Downtown Las Vegas Culinary union strike

Can union bosses and casino execs agree on terms and avoid a possible downtown Las Vegas workers’ strike? (Image: Bill Hughes/LVR-J)

The Culinary and Bartenders Union (Local 226), which represents over 55,000 casino workers in Las Vegas and Reno, has called for strike action starting on June 1st against nine downtown casinos. The threat has been brewing for some time, and follows 18 months of deliberations between the union and the casinos on issues such as health benefits, better wages, and a guaranteed work week.

As a result, union members have been working for a year with unsettled contracts and took the decision to strike two months ago, but this is the first time an official date for the action has been announced.

“Strike is a Last Resort”

Over 2,000 cooks, cleaners, bartenders, wait staff, cocktail servers, porters, and others are expected to leave their posts and form picket lines outside Binion’s, El Cortez, Four Queens, Fremont, Golden Gate, Las Vegas Club, Main Street Station, Plaza, and The D. However the union has said there is still a possibility that a settlement will be agreed upon and the strike abandoned. Union leaders have meetings scheduled with casino bosses and Local 226 spokesperson Bethany Khan believes that an agreement can still be reached, as the union did with the Golden Nugget last month.

“A strike is a last resort, and we would prefer a settlement, we would prefer a contract,” she said.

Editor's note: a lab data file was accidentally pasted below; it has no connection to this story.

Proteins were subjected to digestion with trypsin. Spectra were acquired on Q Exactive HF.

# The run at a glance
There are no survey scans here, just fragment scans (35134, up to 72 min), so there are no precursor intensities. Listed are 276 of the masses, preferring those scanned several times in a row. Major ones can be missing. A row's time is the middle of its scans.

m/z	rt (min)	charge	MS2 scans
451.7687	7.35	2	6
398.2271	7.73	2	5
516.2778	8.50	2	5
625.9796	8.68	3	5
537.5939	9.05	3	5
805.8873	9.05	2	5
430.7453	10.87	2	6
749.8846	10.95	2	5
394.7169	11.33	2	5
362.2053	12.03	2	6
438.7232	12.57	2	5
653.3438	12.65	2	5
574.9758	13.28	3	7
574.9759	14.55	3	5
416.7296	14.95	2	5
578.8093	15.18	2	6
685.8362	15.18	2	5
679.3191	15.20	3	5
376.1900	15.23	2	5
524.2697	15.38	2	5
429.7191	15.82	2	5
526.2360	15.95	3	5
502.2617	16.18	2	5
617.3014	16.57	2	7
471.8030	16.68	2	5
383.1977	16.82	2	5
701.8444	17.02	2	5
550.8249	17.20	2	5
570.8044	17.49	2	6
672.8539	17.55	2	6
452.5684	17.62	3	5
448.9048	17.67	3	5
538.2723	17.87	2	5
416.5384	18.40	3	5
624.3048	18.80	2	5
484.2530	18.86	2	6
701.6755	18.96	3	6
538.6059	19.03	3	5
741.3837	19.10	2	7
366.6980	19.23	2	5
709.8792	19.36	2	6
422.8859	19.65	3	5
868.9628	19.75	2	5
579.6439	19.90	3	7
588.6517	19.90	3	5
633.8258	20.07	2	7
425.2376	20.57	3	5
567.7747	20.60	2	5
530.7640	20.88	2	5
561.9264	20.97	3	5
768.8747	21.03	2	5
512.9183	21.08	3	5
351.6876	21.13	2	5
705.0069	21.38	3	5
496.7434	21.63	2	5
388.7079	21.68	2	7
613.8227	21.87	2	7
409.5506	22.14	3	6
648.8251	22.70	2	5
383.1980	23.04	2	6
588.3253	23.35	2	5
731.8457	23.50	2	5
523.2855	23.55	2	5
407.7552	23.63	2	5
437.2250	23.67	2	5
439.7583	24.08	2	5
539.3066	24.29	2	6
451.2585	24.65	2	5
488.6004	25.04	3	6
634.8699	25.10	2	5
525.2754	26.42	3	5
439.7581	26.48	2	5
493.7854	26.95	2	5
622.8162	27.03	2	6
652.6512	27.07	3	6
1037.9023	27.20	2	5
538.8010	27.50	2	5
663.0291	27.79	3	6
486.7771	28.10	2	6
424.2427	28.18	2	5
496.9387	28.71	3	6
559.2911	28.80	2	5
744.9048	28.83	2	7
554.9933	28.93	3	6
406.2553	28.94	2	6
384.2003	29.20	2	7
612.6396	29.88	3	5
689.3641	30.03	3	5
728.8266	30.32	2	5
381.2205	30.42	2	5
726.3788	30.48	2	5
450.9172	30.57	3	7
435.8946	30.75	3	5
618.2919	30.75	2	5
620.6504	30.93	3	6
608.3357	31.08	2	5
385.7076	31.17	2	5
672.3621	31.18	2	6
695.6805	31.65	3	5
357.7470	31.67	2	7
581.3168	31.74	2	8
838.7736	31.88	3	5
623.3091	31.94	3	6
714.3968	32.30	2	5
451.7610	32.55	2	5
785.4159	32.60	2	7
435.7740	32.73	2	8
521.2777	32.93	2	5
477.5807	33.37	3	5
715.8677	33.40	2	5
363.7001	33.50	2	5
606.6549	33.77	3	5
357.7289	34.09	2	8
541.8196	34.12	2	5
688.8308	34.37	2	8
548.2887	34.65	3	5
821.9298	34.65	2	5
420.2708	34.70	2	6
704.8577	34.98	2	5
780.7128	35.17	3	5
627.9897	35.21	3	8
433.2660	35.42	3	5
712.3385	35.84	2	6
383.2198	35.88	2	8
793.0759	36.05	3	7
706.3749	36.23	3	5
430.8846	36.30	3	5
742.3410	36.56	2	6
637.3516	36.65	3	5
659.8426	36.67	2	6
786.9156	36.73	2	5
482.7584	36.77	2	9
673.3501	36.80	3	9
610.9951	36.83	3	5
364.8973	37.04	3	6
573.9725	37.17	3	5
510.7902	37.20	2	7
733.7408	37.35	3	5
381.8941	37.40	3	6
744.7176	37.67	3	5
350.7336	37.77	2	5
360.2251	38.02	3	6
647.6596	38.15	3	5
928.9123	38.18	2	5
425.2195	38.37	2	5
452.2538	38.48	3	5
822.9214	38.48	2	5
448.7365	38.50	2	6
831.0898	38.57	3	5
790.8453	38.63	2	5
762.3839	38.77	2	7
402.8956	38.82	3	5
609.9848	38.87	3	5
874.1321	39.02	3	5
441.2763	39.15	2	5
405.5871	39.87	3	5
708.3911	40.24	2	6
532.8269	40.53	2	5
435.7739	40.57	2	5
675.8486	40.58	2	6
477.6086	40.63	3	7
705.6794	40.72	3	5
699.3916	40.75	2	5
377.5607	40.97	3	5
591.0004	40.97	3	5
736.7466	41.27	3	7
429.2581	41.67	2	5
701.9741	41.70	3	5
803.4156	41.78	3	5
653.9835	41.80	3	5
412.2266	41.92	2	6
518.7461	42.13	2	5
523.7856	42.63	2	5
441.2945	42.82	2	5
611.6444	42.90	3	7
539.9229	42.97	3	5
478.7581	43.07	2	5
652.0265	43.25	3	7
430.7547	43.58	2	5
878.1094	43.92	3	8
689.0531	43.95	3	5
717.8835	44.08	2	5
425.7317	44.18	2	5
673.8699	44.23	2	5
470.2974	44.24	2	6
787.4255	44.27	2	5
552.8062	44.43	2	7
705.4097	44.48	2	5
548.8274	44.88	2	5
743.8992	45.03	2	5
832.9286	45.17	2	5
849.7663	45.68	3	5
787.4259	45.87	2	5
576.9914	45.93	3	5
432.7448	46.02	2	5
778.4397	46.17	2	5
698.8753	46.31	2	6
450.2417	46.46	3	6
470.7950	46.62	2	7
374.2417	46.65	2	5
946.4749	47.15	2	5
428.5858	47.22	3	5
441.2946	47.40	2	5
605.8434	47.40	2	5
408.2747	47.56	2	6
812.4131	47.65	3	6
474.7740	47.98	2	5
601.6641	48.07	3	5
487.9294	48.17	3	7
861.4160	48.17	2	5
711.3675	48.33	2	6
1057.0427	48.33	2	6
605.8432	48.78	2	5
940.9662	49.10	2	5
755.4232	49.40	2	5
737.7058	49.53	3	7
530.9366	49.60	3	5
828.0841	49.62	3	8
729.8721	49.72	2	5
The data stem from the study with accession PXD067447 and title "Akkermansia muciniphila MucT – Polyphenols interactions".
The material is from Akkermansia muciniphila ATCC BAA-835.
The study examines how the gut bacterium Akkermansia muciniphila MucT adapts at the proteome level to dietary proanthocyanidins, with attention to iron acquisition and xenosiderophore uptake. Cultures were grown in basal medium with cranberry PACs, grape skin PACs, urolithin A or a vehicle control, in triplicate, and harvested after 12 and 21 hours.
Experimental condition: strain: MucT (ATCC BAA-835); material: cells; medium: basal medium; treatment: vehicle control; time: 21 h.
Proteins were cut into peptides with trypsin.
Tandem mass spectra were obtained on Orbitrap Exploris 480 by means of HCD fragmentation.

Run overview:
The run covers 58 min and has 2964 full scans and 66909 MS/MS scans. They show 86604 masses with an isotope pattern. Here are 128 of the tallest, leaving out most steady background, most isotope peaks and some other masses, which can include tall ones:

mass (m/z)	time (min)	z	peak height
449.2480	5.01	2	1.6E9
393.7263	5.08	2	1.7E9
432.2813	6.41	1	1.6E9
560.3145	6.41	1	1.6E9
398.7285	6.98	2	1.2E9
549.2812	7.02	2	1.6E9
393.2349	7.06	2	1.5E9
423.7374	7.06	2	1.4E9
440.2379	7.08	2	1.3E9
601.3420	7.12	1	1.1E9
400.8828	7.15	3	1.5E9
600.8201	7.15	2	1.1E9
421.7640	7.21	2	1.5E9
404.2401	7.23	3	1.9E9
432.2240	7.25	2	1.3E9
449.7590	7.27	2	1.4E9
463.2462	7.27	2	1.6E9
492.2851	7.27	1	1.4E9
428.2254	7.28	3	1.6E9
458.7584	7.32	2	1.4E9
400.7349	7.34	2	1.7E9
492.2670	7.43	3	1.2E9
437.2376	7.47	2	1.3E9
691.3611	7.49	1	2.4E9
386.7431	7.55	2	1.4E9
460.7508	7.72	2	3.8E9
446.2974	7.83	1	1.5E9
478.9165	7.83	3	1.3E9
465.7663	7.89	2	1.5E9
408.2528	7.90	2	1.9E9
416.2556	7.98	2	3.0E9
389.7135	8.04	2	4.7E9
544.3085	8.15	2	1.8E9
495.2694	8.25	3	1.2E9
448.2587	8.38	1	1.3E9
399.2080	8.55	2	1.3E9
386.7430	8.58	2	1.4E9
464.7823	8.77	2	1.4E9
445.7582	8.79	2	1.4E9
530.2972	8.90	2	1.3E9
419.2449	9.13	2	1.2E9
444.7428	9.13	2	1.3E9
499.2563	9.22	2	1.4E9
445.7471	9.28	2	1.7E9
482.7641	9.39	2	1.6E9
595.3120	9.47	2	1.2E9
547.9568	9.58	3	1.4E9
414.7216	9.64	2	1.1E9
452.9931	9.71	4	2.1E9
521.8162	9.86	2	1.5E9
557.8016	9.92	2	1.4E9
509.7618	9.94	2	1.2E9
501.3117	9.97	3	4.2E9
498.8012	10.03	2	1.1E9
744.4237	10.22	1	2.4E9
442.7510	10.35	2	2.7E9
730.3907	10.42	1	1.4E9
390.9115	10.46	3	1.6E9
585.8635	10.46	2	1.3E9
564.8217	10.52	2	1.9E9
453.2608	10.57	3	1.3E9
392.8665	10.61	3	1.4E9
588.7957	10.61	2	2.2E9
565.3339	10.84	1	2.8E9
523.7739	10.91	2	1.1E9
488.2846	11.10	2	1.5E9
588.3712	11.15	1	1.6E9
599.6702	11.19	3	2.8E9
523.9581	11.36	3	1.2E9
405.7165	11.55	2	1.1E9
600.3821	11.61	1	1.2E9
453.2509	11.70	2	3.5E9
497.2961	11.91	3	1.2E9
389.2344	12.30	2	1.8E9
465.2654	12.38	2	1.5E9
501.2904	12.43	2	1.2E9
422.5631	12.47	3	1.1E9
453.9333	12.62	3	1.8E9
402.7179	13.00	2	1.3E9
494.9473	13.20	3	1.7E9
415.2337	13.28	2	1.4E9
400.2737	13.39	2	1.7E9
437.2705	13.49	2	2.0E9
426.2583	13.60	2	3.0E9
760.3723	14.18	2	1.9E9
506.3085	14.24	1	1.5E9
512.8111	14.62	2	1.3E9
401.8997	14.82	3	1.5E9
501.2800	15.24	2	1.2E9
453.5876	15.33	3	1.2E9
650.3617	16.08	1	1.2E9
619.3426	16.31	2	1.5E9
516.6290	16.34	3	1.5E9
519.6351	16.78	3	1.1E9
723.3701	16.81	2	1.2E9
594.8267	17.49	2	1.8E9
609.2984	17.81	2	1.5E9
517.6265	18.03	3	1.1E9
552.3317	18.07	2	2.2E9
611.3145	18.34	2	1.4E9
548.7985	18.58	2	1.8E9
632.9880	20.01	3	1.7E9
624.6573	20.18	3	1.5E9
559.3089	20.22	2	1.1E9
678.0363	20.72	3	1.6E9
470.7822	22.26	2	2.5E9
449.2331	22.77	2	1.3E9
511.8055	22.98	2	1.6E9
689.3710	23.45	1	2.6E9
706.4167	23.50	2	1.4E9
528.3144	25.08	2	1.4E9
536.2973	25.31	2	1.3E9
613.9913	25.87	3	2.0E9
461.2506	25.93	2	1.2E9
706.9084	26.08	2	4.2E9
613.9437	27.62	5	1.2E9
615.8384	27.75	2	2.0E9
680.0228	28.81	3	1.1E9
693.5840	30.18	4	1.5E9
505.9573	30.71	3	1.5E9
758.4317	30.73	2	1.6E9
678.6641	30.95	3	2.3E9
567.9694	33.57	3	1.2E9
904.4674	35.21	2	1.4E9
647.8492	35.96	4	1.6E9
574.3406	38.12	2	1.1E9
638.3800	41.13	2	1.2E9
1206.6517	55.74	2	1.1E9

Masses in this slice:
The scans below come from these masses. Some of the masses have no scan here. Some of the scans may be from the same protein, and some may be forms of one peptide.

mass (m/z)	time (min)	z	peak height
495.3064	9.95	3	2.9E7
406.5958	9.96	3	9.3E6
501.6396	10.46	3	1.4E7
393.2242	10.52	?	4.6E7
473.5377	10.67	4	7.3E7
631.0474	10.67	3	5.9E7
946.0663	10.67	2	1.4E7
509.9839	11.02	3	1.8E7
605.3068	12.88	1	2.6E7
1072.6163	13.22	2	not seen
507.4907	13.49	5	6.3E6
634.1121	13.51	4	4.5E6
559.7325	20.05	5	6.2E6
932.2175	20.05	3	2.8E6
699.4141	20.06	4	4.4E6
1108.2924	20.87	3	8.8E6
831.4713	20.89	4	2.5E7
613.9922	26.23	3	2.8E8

In a press release, leader of the Culinary Union Geoconda Arguello-Kline said: “Our members downtown deserve to earn a decent living by working hard under a fair contract. They should not be left behind as hundreds of millions of new investments pour in for downtown revitalization.”

Union “Saber-rattling”

However, associate professor of labor relations and employment law at UNLV, Bill Werner, told the Las Vegas Review-Journal that the threat may be little more than “saber-rattling” on behalf of the union, adding that Boyd Gaming is likely to strike a deal soon, which will likely force smaller casinos to follow suit. Boyd Gaming spokesman David Strow declined to be interviewed on the matter.

“There have been very few times when downtown casinos have taken on a strike that didn’t start on the Strip,” Werner said. “There’s no reason to believe there is some issue downtown that has got them at absolute impasse that doesn’t exist anywhere else on the Strip. That issue would have shown itself by now.

“They’re down to the last few things,” he added. “But every contract negotiation comes down to the last few things, and then they typically get settled.”

However, union members appear serious enough; they formed an informational picket in Fremont Street last month and have signed up for strike benefits and picket shifts. The last time unions representing Las Vegas casino workers opted for major strike action, it resulted in members of five unions picketing the Frontier Casino for six years, although that was 20 years ago.

Prep cook Chad Neanover recently told media: “I’d strike for as long as I have to strike,” explaining that without his benefits he’d struggle to support his two kids and to pay for his wife’s diabetes medication.

Patricia Montes, a housekeeper at Four Queens said: “We are the backbone of downtown Las Vegas, and we ask that the community support us by not crossing strike lines.”

We suppose by “community,” she means tourists who have saved up all year to come blow their wad in Las Vegas, so good luck with that one.